If you are looking for some ideas for summer reading, here’s the titles I recommended to our congregation this summer:
Steve Saint, perhaps most well known in the evangelical community for being the son of Ecuador missionary martyr Nate Saint (d.1955), has compiled an impressive missionary resume himself. The leader and founder of I-Tec, based in nearby Dunnellon, Florida, Saint has a passion for helping nationals develop technology to help themselves and spread the Gospel message. One of the coolest inventions he has come up with is the Maverick flying car. I heard Steve speak live at the Desiring God National Conference back in 2005 and was truly touched by his story.
Last week Steve was participating in an experiment at their Dunnellon headquarters when a safety strap broke and seriously injured him. He was medevaced to Shands Hospital in Gainesville where he has experienced paralysis, hopefully temporary in nature. For updates go to I-Tec’s facebook page.
Here is man who has known much suffering. His father died a martyr’s death while Steve was yet a small boy. In the year 2000 his college-aged daughter, Stephanie, died unexpectedly from a sudden cerebral hemorrhage within nine hours of returning home from a summer on the mission field. And now this.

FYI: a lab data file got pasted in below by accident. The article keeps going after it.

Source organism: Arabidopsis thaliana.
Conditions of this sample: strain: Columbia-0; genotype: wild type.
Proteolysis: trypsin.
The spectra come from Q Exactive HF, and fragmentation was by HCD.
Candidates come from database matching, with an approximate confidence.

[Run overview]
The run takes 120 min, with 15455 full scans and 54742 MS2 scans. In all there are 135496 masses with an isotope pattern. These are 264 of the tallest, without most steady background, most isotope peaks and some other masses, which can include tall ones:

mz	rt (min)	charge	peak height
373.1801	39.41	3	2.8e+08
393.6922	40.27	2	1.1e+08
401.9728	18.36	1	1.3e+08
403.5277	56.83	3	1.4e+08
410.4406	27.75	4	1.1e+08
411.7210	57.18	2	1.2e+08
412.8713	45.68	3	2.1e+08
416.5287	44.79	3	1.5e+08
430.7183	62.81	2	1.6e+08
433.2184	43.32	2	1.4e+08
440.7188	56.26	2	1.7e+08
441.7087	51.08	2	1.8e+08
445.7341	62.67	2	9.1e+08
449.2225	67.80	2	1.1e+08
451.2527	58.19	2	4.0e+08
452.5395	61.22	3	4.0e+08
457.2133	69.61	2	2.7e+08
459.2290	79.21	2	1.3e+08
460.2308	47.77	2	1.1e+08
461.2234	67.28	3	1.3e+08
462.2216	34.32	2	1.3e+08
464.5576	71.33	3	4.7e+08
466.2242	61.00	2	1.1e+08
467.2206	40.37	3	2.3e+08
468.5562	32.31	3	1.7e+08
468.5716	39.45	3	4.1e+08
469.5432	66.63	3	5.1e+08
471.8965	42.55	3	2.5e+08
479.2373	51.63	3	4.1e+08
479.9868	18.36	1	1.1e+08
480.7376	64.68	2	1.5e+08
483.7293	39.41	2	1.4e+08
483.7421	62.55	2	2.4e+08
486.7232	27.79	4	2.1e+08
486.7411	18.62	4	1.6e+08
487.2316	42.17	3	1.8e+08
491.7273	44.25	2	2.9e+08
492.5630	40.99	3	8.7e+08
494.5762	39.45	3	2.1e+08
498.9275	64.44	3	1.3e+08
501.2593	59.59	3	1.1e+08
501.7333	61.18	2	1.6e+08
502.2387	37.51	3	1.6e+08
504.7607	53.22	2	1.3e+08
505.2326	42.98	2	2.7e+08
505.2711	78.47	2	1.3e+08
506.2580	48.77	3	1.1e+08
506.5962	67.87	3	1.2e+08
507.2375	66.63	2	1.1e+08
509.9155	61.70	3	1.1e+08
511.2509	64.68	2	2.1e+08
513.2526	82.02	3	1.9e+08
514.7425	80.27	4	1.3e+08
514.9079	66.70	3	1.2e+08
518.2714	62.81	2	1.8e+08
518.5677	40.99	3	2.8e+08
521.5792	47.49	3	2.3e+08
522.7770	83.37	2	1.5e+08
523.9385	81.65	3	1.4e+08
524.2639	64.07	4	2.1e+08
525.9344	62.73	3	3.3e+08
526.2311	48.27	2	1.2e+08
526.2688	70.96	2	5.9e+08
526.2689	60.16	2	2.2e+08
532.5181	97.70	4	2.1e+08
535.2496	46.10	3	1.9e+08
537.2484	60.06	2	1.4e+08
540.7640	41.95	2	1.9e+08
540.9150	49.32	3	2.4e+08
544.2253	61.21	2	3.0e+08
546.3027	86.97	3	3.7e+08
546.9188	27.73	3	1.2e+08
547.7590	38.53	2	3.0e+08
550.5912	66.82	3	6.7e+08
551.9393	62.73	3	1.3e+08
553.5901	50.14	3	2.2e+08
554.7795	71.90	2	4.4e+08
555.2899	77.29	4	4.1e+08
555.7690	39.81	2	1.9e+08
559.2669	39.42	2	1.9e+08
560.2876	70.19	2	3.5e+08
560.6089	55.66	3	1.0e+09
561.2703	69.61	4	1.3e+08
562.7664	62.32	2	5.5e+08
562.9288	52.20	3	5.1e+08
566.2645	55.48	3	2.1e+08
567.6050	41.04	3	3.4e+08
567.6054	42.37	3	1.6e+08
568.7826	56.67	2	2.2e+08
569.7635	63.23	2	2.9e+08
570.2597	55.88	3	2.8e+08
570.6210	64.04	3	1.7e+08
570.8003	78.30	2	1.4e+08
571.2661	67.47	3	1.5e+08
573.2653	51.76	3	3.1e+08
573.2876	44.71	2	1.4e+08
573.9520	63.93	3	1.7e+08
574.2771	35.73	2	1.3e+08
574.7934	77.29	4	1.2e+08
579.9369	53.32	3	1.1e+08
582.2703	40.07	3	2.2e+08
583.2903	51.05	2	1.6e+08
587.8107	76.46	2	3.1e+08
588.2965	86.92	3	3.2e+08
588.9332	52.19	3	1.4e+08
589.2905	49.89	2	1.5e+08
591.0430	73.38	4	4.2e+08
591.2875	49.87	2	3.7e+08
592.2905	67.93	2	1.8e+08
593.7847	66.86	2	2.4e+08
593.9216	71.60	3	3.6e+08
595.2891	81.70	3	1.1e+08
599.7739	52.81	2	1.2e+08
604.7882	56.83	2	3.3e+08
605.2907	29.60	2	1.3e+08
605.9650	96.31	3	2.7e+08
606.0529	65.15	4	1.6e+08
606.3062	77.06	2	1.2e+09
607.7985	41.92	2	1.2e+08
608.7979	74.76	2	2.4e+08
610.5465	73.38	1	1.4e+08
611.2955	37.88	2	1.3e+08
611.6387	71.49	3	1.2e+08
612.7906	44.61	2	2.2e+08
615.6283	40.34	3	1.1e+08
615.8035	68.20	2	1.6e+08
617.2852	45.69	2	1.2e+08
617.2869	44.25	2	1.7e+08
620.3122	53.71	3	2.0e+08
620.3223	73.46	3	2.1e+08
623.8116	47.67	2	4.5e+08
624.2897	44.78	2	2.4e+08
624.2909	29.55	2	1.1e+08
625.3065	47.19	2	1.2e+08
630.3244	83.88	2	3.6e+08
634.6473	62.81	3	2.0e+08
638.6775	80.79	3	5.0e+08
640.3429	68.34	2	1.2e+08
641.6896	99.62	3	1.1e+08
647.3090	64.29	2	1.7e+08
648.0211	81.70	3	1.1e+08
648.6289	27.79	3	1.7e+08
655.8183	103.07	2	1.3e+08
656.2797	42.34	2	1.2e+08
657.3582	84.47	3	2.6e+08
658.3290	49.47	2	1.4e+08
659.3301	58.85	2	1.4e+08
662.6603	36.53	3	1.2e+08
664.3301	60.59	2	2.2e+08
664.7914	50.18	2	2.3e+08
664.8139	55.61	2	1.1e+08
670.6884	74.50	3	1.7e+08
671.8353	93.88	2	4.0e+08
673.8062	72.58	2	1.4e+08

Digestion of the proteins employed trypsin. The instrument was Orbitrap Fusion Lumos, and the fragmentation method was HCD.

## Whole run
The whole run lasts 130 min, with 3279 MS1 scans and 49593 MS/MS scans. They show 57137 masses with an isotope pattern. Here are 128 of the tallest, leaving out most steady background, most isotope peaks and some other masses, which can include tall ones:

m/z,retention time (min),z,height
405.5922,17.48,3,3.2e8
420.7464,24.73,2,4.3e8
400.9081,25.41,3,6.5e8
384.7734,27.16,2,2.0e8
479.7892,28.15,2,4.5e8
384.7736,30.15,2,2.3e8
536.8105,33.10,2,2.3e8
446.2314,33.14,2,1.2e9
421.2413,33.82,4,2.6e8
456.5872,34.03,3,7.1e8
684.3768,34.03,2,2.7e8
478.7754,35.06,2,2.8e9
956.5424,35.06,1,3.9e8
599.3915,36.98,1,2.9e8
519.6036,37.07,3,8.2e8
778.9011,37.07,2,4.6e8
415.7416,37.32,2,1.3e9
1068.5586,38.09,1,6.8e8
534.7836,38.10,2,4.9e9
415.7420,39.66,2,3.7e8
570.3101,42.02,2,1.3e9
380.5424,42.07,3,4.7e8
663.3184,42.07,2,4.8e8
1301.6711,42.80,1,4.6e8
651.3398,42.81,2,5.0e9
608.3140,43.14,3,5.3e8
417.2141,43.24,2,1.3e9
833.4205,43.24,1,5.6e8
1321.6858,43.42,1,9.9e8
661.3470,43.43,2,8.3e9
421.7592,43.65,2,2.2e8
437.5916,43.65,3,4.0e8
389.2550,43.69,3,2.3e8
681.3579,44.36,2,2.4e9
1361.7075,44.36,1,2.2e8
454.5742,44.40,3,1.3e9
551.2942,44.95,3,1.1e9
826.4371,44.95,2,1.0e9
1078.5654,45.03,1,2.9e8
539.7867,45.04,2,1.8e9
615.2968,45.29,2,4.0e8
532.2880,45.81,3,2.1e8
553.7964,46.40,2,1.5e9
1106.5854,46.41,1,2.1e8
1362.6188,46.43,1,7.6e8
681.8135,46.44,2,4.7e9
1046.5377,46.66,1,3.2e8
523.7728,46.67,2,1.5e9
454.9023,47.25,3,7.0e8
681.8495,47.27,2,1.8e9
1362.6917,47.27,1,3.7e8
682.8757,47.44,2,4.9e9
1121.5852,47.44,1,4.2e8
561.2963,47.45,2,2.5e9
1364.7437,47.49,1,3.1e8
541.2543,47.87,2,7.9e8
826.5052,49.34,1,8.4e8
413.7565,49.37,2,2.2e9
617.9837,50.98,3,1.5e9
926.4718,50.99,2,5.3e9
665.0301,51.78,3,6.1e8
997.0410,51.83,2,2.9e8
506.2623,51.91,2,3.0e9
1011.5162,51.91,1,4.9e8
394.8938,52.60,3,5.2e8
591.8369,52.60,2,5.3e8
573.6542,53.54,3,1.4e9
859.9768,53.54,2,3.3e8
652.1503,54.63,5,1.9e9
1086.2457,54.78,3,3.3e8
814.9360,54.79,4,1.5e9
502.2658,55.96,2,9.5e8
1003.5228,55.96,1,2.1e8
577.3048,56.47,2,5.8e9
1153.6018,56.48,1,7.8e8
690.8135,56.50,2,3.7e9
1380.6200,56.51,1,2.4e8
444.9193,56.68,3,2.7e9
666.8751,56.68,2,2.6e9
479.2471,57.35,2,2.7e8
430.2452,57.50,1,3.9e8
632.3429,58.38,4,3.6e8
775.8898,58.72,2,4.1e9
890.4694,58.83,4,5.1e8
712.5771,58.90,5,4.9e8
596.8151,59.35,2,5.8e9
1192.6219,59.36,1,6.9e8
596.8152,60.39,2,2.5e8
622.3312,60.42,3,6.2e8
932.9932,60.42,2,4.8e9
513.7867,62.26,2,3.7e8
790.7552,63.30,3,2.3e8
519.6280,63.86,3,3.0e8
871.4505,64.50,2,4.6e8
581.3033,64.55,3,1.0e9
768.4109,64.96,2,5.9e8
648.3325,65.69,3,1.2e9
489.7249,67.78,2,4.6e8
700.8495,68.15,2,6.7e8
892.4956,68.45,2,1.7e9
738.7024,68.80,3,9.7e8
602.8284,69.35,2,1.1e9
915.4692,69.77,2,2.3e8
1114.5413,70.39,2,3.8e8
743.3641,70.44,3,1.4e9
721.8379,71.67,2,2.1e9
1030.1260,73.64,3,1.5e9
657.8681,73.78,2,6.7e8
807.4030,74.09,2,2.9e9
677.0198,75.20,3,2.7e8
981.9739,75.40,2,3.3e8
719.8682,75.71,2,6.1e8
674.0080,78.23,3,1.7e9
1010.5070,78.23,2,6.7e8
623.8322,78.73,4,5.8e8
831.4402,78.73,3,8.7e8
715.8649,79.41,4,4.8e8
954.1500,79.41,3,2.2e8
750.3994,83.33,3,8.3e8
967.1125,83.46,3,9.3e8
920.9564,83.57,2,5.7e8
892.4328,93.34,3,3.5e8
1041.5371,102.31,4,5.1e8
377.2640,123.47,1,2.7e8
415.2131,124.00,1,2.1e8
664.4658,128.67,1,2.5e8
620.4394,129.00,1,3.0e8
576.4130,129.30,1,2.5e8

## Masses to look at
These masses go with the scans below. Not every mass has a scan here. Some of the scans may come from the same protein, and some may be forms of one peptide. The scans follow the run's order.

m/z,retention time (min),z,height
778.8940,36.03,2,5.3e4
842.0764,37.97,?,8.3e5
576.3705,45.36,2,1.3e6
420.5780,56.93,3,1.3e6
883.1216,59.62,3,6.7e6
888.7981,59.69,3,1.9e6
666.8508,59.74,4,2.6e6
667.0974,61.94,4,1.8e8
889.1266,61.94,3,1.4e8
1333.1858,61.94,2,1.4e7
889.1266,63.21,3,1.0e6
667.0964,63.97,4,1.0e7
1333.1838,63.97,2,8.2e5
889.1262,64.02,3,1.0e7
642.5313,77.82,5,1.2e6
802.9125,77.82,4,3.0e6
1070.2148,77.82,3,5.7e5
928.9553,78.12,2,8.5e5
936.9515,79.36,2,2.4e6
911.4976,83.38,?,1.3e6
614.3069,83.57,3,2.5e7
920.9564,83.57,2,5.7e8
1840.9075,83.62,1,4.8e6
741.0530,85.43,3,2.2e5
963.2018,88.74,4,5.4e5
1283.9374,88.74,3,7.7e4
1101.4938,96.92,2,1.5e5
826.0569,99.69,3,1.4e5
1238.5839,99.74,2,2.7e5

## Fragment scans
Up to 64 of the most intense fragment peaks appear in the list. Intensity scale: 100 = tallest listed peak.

I’m sure he and his family would appreciate your prayers.
If you have ever read through the Old Testament, you’ve probably noticed that many of the heroes therein had more than one wife. It seems rather odd to have such a hero. First of all, I’m not sure we should consider these figures “heroes.” There is one hero in the Old Testament, God. What seems strange to many readers of the Old Testament is that the narrative seems to move along like there is nothing wrong with having multiple wives. Lionel Windsor addresses this very effectively in a recent article on the subject:
Like many good stories, the Bible’s stories can communicate deep moral truths without needing to resort to explicit commandments. Indeed, stories are often more morally powerful when there is no explicit moralising. Think of a movie like Schindler’s List, a powerful story telling us about one of the darkest moments in Western history. Now imagine, at the end of the movie, as you’ve been hit with the human horror of the holocaust, just before the credits, a commandment comes up on the screen: “The director would like to point out (in case you missed it) that you should not be racist.” Not only would this be unnecessary, it would destroy the power of the story.
Something similar happens when it comes to the Bible and polygamy. Sure, the narrators never pause to say, “Oh by the way, please, don’t be a polygamist.” But why should they? The stories make the point all by themselves.”
Great point! Read the full article HERE.